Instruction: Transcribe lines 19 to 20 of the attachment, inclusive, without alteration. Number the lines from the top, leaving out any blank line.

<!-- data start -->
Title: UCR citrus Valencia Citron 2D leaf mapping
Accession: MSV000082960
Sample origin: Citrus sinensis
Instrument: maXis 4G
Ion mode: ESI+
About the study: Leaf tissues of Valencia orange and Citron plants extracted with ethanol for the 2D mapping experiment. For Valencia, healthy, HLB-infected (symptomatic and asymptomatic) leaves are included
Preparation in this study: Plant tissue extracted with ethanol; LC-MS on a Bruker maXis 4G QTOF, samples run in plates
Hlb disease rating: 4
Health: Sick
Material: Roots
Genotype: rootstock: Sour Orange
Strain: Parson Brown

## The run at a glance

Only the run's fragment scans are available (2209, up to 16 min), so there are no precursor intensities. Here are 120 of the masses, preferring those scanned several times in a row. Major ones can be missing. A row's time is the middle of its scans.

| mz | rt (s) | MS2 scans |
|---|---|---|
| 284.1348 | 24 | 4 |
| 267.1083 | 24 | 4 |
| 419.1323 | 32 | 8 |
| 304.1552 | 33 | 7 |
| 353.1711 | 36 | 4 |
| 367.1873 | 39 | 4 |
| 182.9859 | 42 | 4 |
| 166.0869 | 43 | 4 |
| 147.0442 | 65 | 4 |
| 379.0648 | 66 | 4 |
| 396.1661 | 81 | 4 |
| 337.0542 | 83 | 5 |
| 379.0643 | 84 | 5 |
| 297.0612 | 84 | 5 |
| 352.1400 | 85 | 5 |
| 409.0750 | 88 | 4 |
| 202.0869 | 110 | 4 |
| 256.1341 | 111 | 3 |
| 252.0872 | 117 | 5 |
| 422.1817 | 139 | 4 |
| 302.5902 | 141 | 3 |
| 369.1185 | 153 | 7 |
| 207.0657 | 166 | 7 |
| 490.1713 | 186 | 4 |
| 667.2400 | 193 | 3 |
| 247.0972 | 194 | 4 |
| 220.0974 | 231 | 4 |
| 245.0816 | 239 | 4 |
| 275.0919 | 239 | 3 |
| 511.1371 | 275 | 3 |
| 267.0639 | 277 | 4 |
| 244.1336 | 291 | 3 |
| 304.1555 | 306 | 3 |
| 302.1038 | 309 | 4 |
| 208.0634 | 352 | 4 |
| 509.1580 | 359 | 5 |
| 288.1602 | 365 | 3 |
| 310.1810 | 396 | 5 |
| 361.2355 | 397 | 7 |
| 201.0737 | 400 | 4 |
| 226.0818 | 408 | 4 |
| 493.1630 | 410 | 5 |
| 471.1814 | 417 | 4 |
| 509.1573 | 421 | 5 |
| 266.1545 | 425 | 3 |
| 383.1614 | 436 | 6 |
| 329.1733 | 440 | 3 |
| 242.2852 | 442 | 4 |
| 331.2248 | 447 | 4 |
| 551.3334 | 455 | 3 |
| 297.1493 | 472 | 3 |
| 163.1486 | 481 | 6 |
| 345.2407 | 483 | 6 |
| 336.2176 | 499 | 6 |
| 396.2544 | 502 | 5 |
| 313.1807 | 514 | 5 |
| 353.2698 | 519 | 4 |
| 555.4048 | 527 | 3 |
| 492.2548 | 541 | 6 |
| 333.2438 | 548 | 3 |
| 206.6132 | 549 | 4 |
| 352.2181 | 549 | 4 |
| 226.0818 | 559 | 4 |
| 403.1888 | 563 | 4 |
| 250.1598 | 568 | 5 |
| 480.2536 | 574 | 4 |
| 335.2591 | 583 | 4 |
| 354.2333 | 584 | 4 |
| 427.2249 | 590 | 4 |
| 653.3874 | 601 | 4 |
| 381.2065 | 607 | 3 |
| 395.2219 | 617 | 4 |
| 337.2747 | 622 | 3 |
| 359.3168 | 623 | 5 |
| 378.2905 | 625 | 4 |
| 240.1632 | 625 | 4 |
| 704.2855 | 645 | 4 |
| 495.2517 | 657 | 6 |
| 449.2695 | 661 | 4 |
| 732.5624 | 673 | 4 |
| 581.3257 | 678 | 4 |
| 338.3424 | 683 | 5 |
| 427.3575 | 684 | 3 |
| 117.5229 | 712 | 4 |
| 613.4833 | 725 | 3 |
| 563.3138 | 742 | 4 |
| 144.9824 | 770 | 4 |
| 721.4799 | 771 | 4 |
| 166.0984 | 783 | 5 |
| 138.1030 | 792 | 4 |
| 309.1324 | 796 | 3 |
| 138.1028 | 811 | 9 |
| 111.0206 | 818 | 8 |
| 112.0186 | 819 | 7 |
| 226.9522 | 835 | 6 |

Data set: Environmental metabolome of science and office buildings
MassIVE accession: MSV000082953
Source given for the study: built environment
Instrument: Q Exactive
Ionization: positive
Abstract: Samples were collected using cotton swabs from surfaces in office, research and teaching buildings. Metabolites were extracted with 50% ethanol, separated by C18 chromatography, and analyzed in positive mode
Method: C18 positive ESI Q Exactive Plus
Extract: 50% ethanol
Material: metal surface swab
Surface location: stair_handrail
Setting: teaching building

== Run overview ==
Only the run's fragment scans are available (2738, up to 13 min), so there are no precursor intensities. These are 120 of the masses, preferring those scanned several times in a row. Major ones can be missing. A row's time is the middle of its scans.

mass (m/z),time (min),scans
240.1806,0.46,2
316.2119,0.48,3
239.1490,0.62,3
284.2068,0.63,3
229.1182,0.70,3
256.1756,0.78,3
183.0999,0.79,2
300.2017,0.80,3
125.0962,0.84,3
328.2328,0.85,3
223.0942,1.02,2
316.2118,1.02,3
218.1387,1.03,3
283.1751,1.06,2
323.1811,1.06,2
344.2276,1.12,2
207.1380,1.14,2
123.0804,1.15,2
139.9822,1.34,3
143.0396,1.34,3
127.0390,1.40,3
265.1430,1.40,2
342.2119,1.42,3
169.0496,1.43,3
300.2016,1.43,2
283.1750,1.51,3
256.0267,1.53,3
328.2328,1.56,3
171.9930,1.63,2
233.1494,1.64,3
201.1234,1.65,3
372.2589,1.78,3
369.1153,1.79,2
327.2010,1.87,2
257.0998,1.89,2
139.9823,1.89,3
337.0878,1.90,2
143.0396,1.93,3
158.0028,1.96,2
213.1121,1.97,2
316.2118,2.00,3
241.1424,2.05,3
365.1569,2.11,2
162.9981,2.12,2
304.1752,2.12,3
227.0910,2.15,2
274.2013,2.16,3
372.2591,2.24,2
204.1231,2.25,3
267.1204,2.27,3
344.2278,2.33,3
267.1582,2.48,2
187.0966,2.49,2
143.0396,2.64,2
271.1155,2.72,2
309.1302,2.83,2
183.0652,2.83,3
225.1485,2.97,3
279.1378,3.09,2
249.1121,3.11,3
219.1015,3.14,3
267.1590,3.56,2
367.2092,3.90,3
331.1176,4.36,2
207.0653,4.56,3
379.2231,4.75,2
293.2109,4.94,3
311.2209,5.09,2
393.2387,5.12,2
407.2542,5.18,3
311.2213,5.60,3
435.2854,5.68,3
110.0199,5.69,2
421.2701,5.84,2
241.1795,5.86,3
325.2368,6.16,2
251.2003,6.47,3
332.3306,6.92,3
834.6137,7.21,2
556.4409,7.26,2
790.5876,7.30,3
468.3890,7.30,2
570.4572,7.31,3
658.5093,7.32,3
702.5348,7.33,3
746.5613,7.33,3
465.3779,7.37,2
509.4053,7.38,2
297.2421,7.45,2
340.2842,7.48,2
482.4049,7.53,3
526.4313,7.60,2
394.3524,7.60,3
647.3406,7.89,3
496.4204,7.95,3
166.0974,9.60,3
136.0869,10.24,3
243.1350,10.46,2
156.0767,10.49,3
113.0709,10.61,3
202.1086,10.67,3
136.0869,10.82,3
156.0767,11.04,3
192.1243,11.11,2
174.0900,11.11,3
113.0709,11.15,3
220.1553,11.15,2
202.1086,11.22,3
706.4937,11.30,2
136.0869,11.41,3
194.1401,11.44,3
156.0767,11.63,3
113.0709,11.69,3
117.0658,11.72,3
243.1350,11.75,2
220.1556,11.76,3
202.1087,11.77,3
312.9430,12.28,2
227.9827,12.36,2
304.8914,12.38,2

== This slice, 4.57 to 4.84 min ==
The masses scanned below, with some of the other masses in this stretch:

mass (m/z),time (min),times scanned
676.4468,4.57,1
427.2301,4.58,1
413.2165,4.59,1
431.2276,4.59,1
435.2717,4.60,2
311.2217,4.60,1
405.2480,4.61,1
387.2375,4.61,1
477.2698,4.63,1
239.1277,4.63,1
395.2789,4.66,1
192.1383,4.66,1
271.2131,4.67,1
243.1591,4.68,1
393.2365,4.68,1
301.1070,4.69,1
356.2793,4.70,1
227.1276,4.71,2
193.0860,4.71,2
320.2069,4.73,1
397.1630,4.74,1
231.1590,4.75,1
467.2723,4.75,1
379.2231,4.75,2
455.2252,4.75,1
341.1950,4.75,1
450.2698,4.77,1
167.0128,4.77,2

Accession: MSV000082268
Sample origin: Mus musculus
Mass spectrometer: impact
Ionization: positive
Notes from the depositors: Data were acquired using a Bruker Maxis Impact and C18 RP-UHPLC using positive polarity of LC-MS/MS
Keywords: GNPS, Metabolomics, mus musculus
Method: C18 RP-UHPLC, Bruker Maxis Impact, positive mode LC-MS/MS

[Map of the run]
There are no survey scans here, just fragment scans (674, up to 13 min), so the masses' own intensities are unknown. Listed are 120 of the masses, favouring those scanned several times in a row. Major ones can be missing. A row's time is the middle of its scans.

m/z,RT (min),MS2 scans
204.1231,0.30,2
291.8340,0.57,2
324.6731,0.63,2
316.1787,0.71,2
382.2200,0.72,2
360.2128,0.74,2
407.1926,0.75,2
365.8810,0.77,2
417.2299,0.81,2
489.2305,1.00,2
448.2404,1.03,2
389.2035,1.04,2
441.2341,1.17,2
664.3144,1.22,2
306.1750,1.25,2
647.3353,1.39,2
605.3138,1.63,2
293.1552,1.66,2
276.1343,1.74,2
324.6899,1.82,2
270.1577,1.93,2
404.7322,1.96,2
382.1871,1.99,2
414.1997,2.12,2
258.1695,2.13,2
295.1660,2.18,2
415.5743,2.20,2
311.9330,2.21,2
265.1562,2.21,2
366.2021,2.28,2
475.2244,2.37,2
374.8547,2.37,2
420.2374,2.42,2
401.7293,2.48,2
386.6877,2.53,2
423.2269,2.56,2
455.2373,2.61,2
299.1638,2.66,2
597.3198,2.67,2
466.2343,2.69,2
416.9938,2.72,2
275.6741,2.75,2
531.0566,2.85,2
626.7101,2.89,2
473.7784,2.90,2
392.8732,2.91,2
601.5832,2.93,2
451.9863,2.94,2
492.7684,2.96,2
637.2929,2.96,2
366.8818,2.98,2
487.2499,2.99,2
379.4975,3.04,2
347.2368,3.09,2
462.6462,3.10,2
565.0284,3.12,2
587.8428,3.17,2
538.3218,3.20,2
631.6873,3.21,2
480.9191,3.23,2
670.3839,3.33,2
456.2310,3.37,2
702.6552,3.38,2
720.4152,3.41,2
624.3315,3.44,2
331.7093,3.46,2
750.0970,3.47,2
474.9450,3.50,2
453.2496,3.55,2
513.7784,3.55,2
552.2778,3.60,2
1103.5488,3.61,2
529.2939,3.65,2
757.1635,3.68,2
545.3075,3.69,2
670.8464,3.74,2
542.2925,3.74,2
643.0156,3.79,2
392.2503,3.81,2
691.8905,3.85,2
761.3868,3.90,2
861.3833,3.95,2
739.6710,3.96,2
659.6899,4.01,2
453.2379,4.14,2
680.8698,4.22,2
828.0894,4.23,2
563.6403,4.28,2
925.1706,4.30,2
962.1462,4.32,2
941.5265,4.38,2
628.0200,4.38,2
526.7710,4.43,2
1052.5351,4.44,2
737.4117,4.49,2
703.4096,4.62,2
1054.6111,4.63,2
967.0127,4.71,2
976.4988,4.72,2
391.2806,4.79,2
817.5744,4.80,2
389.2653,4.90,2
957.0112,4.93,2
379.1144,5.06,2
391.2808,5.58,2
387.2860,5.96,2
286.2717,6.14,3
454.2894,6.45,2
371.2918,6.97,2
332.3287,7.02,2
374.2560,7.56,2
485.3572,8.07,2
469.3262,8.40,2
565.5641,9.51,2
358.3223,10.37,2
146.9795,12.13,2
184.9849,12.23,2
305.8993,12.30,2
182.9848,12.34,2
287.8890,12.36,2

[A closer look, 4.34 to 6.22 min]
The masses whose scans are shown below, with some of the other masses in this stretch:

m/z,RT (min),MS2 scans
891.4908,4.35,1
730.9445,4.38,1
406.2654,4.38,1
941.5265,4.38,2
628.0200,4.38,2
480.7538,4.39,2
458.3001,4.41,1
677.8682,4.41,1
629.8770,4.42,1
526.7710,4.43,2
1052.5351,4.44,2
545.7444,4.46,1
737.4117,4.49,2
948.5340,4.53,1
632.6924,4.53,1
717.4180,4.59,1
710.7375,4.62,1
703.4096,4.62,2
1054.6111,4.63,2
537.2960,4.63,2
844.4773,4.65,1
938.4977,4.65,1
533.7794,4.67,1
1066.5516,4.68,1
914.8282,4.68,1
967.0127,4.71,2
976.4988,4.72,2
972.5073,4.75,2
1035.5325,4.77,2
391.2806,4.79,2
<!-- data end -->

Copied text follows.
| 419.1323 | 32 | 8 |
| 304.1552 | 33 | 7 |